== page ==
The B-21 has disappeared into the “black” world of military technology, and will only reemerge when the bomber is ready. On October 27, 2015, nearly thirty-four years to the day after Northrop Grumman was awarded the contract to develop the first stealth bomber, the U.S. Air Force awarded Northrop a contract for a new bomber: the B-21 Raider. In invoking the Doolittle Raid, the Air Force is drawing attention to attack's audacious nature, the strategic and tactical surprise, and the epic distances General Doolittle and his “raiders” flew to accomplish their mission.
A beautiful spring morning at the Topeka Zoo in Kansas turned tragic when a male Sumatran tiger attacked a keeper, inflicting wounds that sent her to a hospital. Although keepers are never supposed to be in the same space as the tigers, they found themselves together in the outdoor habitat that morning for reasons under investigation. "There's some sort of error that occurred here," said Brendan Wiley, the zoo's director, told a news conference.
An armed woman carrying a 10-month-old baby walked into a San Diego church during Easter services on Sunday and threatened to blow up the building, according to police. The baby and the woman's 5-year-old daughter were both taken into protective custody. “The female walked up on stage and made threats that she was going to blow up the church while waving the handgun,” the San Diego Police Department said in statement shared on Twitter.
PIJIJIAPAN, Mexico – Central American migrants hoping to reach the U.S. are finding a much tougher trek than those in previous caravans, meeting unwelcoming townsfolk and a surprise raid by Mexican police and immigration agents who detained hundreds in Mexico's south. While their compatriots were been taken into custody Monday, hundreds of other migrants scrambled away into the brush along the highway in Chiapas state to elude authorities. Many had already learned they would not be received in towns with the same hospitality that greeted previous caravans, and now they know they won't be safe walking along the rural highway either.
U.S. stock index futures dipped on Monday as investors returned from their Easter break and took a cautious stance at the beginning of what is expected to be the busiest week of the first-quarter earnings season. The S&P 500 closed slightly lower last week, ending its three-week winning streak, but hovered about 1% away from a record high hit in September on U.S.-China trade hopes and a largely upbeat earnings season. More than a third of the S&P 500 companies, including Boeing Co, Amazon.com Inc and Facebook Inc, will report this week determining whether investors should be concerned about the start of an earnings recession or whether back-to-back quarters of negative growth can be avoided.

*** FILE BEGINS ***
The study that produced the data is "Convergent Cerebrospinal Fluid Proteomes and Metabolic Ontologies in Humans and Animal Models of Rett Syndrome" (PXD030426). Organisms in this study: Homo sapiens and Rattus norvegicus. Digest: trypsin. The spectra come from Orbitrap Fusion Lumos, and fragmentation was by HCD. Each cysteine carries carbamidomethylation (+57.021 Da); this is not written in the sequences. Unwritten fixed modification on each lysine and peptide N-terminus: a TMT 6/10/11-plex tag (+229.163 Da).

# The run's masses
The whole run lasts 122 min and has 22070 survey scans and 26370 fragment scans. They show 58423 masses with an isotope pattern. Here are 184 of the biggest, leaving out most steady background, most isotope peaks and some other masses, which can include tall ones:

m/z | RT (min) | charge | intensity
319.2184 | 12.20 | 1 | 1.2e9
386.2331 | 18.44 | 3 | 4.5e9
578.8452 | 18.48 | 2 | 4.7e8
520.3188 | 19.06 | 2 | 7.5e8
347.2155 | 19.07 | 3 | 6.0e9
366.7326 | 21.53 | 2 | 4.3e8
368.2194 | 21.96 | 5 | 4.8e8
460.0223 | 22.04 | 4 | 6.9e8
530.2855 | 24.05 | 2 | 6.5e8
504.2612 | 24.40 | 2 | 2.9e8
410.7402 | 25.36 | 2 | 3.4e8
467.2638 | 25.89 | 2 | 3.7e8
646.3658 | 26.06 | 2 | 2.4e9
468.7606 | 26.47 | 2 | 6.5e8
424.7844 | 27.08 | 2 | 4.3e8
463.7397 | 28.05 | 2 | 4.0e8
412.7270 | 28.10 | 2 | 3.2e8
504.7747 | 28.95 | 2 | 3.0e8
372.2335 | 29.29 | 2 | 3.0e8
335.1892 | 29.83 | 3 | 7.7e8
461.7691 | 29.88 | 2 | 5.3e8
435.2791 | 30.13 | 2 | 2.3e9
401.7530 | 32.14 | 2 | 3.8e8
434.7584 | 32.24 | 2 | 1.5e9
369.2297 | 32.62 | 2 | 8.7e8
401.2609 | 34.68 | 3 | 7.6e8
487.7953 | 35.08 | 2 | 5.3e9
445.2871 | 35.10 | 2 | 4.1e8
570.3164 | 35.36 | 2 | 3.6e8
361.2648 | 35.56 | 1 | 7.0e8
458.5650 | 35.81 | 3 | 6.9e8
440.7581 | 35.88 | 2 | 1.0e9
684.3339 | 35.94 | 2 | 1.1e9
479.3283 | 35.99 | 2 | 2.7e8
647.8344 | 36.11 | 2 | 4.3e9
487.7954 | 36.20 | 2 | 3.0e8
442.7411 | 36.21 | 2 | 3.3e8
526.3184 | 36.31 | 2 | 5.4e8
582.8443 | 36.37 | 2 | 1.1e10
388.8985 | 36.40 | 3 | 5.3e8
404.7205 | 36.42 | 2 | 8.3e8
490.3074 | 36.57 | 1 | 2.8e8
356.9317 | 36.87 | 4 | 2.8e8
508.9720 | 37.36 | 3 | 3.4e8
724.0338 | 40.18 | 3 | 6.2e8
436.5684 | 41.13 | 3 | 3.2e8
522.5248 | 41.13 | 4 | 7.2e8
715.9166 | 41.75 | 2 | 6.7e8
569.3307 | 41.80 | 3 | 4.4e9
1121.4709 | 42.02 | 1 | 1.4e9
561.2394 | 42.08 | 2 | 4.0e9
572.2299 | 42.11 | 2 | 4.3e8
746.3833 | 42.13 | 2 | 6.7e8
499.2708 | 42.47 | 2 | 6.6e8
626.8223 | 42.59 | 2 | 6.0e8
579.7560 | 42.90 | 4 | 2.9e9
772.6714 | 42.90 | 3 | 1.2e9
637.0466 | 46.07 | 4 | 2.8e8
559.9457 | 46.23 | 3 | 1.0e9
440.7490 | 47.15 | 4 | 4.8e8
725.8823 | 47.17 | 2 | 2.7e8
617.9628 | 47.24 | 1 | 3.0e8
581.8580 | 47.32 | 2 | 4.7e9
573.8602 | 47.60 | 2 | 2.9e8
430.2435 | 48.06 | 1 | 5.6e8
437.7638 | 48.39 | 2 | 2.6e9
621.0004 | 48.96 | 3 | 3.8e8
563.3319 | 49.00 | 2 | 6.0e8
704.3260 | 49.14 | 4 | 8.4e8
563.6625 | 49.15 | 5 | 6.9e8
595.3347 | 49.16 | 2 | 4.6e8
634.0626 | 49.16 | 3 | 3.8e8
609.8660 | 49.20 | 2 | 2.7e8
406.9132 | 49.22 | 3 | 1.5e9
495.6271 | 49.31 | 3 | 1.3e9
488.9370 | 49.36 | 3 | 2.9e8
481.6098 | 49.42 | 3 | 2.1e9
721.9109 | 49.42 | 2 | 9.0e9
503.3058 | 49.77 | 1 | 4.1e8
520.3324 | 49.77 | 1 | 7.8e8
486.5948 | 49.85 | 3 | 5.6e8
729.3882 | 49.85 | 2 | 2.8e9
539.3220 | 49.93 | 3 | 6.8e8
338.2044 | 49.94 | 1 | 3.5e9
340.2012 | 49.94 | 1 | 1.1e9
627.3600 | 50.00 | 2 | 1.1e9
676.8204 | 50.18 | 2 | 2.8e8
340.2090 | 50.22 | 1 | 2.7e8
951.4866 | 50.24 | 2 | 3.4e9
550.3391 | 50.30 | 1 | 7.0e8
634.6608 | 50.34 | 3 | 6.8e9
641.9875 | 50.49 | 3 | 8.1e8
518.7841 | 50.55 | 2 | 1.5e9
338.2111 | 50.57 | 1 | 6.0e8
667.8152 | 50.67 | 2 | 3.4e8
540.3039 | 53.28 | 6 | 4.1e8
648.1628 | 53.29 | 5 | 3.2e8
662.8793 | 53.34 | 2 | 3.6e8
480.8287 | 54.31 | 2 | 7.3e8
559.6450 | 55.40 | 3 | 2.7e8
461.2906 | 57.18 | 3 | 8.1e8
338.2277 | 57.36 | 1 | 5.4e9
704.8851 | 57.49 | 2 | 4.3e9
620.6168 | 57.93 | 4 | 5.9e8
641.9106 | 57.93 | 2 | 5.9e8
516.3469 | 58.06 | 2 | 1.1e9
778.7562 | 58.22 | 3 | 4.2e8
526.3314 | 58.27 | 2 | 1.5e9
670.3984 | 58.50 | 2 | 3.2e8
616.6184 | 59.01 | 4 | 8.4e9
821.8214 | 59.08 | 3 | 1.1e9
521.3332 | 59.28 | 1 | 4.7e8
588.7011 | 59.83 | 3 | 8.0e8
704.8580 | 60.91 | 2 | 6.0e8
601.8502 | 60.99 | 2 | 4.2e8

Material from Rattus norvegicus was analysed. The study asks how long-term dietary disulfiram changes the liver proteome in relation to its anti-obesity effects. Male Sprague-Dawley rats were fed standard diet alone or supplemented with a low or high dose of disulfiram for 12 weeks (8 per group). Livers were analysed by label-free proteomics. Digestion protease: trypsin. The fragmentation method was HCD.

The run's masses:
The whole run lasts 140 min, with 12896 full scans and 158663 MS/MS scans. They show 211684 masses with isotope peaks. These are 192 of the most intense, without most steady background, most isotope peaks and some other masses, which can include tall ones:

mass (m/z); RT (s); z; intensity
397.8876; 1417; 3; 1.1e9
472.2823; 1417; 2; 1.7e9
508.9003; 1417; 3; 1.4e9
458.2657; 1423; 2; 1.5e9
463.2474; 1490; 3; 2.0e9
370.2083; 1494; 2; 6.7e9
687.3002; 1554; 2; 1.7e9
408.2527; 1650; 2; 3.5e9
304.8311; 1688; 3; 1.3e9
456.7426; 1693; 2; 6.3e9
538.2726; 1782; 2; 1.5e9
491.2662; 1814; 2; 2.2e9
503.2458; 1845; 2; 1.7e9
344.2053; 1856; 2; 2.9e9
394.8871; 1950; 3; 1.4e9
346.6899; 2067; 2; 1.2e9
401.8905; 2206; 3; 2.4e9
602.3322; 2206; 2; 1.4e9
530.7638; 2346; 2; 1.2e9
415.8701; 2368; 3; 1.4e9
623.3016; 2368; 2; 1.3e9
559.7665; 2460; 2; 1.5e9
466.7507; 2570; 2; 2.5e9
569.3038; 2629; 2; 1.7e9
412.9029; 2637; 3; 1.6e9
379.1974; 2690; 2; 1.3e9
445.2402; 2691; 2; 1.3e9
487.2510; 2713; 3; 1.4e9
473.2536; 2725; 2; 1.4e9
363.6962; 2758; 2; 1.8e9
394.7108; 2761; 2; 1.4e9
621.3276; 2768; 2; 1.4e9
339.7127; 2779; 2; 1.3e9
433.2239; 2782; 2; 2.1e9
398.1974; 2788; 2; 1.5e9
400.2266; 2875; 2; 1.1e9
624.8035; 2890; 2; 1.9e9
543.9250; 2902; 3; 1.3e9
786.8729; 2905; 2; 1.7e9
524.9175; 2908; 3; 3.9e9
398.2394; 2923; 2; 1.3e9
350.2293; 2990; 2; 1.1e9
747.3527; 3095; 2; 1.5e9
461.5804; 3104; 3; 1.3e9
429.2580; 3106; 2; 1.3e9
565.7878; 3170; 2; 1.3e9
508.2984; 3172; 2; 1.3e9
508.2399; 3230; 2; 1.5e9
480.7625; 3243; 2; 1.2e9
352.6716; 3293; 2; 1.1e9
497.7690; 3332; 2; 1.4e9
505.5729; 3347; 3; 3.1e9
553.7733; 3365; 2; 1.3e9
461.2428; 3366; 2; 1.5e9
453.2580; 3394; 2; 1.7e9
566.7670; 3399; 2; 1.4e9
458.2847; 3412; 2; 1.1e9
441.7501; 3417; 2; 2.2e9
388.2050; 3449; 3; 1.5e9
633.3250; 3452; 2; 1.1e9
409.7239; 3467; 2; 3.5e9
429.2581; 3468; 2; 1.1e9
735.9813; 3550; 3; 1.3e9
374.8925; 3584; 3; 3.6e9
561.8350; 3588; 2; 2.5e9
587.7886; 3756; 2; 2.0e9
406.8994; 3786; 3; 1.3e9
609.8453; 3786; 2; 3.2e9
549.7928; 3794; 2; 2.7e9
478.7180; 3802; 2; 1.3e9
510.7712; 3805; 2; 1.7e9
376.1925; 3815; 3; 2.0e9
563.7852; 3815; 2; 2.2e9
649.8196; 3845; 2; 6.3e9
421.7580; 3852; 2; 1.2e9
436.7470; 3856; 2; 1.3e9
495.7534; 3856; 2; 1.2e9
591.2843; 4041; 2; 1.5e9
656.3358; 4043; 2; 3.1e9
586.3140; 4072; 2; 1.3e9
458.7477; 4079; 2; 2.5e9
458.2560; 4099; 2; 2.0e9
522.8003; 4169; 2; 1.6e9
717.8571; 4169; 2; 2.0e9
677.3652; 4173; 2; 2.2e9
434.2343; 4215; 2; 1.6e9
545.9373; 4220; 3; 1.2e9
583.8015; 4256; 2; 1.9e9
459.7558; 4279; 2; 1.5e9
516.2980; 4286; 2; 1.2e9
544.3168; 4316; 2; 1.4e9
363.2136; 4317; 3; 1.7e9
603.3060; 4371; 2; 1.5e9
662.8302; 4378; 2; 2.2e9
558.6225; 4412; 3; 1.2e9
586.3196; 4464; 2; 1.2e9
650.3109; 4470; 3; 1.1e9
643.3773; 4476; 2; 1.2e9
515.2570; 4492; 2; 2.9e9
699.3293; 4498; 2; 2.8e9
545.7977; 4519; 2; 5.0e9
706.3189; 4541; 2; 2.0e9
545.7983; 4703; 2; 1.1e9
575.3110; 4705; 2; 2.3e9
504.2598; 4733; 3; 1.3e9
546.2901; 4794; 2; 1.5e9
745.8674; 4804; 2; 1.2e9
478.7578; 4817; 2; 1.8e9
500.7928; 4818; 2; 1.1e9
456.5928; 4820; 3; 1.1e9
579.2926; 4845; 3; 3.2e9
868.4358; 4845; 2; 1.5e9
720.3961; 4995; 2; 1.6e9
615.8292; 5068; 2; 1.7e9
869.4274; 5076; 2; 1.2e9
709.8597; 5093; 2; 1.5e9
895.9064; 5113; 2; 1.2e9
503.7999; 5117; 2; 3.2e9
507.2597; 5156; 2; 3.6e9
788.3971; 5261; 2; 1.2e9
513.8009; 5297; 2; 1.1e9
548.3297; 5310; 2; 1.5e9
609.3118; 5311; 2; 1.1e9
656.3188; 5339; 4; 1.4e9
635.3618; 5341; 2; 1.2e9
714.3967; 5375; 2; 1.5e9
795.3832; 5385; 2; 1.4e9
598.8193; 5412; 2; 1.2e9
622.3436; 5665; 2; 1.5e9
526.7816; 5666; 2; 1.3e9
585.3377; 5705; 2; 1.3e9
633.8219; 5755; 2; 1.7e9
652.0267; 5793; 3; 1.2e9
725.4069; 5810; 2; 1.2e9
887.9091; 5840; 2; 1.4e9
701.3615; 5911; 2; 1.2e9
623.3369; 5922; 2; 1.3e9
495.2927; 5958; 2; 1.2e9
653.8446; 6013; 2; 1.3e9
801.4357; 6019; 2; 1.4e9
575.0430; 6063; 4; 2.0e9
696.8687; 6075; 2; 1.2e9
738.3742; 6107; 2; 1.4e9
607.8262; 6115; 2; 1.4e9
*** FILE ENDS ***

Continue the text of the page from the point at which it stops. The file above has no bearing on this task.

Special counsel Robert Mueller's report is only the beginning of a reckoning on election meddling, not the end, and "raises some serious questions," Hillary Clinton said Tuesday. The former Democratic presidential candidate stopped short of calling for immediate impeachment proceedings, however, and said Congress should instead conduct a serious analysis of whether President Donald Trump committed high crimes and misdemeanors. If elected officials believe that he did, "then I think it is the obligation of Congress to put forward the articles of impeachment," Clinton said at an appearance in New York City for the Time 100 Summit, where she called for the full, unredacted report to be released.
Turkish police on Monday were holding six people, including a member of the ruling AKP party, after a mob attack on opposition leader Kemal Kilicdaroglu that sparked widespread criticism. Kilicdaroglu, 70, of the Republican People's Party (CHP) was assaulted on Sunday in a crowd as he attended a funeral in Ankara for a soldier killed fighting Kurdish militants in the southeast. The attack came days after the opposition CHP won Ankara and Istanbul from President Recep Tayyip Erdogan's AKP in March 31 local elections, seen as a major setback for the ruling party after a decade-and-a-half in power.